PHOENIX - Walking the halls of Children First Academy in downtown Phoenix, you'd never know it was once a car dealership.
But that car dealership is now a school for the homeless, and that school has run out of space.
The walls are painted with bright colors, backpacks hang from hooks in the hall and Principal Bob Meko roams the corridors with a friendly look and a firm handshake.
I asked him if it was the toughest job he's had in the 30 years he's been an educator.
"It's a 10, a 10 out of five!" he said with a laugh. "But it's a good challenge, because what these kids need is love."
Indeed, many of his 300 plus students at 7th Avenue and Filmore in Phoenix don't receive a lot of that.
That's because 97 to 98 percent of the school's students are homeless or at risk of becoming homeless.
Some were thrown out of other schools for bad behavior. Meko takes them in and counsels them on respect.
"I don't suspend students," he explains. "I tell them they made a mistake, but everybody makes mistakes. I give them an opportunity to learn from them. I tell them they're staying in school."
Meko says many of the students live in homeless shelters or bounce around between hotel rooms.
From watching the kids in class, it's hard to tell. They have nice clothes, their hair is done and they have smiles on their faces.
"Homelessness is a community issue, not just a Children First Academy issue," said Assistant Principal and Community Development Director Dina Gerdon.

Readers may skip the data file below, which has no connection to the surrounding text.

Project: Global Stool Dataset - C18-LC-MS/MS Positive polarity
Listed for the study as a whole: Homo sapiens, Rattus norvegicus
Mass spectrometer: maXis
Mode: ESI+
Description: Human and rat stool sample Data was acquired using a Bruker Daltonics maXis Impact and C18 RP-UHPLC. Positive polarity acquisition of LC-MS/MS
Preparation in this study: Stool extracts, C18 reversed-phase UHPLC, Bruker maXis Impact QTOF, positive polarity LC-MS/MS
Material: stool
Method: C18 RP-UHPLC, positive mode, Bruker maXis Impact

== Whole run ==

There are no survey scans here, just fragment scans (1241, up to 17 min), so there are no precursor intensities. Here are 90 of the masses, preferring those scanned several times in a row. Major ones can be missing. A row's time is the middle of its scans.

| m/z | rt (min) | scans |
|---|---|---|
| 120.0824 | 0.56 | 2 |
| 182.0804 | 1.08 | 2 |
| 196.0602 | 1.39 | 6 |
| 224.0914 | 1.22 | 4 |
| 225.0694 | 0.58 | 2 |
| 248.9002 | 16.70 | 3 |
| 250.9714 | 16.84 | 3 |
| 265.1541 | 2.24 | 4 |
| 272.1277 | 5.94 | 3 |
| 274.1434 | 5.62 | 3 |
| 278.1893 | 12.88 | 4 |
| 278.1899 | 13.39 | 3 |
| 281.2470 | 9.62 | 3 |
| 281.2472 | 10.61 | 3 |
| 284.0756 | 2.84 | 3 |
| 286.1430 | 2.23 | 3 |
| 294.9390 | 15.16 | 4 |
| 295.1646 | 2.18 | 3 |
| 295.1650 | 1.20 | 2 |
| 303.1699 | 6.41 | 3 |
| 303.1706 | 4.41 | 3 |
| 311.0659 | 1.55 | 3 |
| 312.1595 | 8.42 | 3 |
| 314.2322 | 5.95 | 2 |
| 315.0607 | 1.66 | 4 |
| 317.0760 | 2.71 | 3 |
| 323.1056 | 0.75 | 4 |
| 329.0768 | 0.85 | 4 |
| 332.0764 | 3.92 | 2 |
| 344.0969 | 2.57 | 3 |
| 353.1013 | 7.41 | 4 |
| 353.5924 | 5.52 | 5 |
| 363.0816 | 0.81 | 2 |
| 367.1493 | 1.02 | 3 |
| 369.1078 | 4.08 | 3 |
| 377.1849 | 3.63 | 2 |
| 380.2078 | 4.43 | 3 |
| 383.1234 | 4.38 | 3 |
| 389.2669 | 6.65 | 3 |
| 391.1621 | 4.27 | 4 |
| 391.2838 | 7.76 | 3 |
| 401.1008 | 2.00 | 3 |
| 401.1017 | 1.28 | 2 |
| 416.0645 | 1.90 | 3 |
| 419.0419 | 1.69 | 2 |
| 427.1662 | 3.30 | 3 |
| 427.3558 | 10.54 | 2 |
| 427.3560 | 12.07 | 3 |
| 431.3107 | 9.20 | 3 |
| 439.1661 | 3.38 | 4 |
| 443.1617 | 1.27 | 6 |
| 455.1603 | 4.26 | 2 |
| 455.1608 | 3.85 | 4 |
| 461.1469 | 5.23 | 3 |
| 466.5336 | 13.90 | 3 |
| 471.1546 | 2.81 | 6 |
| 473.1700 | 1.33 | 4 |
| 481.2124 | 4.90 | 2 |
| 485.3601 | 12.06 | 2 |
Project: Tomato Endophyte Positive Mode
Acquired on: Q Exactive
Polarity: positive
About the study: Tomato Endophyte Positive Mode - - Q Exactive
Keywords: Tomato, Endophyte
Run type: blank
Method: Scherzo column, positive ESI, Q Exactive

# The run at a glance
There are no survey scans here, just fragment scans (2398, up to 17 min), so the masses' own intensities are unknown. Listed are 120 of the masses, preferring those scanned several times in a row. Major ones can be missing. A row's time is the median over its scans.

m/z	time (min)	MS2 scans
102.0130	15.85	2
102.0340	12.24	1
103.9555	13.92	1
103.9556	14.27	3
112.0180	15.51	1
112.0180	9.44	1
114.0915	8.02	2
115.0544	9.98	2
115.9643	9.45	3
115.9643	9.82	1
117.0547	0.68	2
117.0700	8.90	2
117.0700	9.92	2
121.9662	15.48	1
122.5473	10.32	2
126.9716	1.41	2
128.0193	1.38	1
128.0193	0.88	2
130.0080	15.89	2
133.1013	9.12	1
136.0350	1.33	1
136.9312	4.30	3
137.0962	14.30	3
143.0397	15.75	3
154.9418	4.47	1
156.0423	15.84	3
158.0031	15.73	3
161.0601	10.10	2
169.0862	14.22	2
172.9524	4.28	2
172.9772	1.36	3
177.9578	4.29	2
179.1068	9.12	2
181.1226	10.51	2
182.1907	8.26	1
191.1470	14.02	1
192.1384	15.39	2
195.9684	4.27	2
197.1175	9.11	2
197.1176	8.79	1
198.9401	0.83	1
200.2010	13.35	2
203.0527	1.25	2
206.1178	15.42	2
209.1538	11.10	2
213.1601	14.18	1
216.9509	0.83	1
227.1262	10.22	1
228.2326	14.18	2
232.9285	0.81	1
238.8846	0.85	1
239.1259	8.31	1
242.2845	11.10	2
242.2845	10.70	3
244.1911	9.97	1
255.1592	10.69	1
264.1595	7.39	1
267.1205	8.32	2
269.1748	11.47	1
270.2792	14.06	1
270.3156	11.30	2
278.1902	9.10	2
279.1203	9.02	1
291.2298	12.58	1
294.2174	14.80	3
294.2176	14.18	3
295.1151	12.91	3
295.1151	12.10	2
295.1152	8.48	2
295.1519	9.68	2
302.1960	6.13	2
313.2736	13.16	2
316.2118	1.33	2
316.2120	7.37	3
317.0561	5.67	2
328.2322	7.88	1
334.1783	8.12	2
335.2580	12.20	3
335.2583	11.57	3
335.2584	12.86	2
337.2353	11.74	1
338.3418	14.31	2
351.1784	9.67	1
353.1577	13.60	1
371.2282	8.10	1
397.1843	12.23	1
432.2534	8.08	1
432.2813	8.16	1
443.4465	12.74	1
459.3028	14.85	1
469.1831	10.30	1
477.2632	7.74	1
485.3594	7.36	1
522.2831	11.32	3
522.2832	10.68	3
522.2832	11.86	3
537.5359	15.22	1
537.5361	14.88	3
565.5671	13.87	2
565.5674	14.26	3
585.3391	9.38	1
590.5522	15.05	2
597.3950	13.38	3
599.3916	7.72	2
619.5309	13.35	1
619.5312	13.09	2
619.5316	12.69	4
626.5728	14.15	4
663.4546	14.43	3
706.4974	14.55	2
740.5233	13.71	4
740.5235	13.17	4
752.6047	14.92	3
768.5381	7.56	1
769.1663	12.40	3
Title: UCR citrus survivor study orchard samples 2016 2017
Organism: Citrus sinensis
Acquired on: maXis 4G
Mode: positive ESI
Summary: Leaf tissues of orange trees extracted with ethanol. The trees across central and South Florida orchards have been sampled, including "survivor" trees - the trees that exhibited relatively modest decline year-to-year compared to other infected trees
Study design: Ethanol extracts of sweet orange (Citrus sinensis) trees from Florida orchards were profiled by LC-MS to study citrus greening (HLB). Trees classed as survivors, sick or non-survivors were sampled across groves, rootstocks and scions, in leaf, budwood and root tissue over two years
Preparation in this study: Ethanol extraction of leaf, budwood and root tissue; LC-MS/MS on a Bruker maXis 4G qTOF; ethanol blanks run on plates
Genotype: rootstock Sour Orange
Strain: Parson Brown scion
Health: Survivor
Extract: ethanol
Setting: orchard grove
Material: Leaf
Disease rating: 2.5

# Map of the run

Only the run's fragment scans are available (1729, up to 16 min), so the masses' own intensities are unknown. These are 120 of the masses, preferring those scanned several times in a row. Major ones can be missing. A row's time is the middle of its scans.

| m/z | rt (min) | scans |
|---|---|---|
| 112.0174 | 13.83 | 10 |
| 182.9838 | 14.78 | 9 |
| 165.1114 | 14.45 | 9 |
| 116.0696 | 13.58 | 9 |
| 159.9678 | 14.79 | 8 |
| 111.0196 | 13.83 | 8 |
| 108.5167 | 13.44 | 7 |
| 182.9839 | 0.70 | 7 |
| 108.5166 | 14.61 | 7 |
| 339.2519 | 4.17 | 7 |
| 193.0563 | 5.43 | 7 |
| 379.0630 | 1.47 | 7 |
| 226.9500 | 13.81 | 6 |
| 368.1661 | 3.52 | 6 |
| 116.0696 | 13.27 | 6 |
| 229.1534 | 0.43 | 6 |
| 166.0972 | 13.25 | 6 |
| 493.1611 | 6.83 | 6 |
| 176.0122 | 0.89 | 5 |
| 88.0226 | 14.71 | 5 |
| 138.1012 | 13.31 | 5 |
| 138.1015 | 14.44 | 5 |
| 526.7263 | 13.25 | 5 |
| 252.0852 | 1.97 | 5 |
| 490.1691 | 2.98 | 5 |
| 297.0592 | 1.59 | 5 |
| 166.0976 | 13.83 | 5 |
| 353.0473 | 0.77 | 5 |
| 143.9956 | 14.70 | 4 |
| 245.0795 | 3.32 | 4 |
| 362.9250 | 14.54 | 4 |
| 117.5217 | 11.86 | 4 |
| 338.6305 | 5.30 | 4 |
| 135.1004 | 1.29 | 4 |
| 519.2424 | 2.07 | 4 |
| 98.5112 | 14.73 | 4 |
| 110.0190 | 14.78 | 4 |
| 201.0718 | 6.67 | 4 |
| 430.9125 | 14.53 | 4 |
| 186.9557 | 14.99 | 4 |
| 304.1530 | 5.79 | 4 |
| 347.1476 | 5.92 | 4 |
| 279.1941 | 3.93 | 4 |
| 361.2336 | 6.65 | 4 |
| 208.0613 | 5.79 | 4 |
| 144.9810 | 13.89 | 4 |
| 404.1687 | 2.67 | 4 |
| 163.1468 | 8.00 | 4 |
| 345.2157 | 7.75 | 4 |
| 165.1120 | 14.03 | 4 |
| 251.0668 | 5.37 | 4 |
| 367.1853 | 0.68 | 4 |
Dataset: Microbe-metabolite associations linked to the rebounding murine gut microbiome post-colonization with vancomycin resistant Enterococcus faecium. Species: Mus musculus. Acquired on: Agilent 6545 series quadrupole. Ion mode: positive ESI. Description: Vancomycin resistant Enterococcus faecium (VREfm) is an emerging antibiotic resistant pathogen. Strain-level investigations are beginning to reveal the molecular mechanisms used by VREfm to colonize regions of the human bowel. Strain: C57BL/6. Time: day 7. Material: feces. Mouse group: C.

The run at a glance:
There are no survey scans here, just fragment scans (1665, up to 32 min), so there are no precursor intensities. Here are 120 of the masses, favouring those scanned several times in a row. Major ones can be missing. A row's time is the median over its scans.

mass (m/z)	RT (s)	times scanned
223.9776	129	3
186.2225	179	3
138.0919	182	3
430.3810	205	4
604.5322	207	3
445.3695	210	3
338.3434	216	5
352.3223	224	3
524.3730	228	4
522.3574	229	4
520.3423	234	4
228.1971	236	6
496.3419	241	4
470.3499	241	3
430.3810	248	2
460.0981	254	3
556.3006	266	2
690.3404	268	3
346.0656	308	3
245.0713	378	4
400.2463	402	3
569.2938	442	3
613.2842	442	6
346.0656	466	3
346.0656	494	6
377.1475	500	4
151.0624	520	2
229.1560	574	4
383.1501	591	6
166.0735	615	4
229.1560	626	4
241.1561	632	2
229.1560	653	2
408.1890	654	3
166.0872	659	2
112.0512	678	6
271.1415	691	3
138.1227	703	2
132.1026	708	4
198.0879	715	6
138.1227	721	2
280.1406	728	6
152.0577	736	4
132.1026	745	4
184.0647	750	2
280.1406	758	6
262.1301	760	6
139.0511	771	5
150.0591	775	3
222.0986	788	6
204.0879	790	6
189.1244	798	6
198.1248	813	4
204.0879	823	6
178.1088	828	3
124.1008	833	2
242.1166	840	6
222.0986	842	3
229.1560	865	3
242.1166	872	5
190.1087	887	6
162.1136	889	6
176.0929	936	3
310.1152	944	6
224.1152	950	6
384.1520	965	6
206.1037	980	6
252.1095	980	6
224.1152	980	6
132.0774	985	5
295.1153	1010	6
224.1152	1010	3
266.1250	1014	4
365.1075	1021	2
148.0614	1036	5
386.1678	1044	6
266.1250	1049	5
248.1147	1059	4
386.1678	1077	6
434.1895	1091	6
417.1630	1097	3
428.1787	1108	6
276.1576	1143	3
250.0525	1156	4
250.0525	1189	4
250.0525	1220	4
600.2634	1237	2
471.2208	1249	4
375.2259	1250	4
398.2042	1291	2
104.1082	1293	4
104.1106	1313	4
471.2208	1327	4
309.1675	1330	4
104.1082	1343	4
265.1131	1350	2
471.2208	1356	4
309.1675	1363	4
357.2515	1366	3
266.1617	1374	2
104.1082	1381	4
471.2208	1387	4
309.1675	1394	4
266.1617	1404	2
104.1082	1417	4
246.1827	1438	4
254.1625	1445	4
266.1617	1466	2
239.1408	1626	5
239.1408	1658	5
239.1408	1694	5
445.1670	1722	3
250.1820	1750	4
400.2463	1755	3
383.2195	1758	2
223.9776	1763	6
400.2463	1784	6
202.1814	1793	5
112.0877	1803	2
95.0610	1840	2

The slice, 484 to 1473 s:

She was eager to show off an area of the school that resembles a warehouse.
It's full of gently used and donated clothes, shoes and toiletry items. The children regularly pick up their supplies there.
"All of this has been donated by the community," Gerdon said pointed to a massive pile of bags that had yet to be sorted. "That's what we rely on to get by."
The school and its staff is once again relying on the community for help.The building is at capacity.
The number of students attending class has reached the limit of 310, but 365 are enrolled.
More are on a waiting list and each year that list grows longer. The school has plans drafted to convert a former grocery store down the street into a new school, but they need $400,000 to make that happen.
They've written grants and applied for loans, but that final $400,000 can only come from individuals and companies looking to help, and they need the funds by November.
"Unless we help these kids, there will be jails full of people when I'm an old man," said Meko.
In spite of their immense challenges, when you ask students about their hopes and dreams, they light up and tell you.
Laura Perez thought for a moment about what she wants to be when she gets older. "A doctor I think. Yeah, a doctor," she said.
If you'd like to help the school raise funds, you can visit the Children First Academy online .
Copyright 2011 Scripps Media, Inc. All rights reserved. This material may not be published, broadcast, rewritten, or redistributed.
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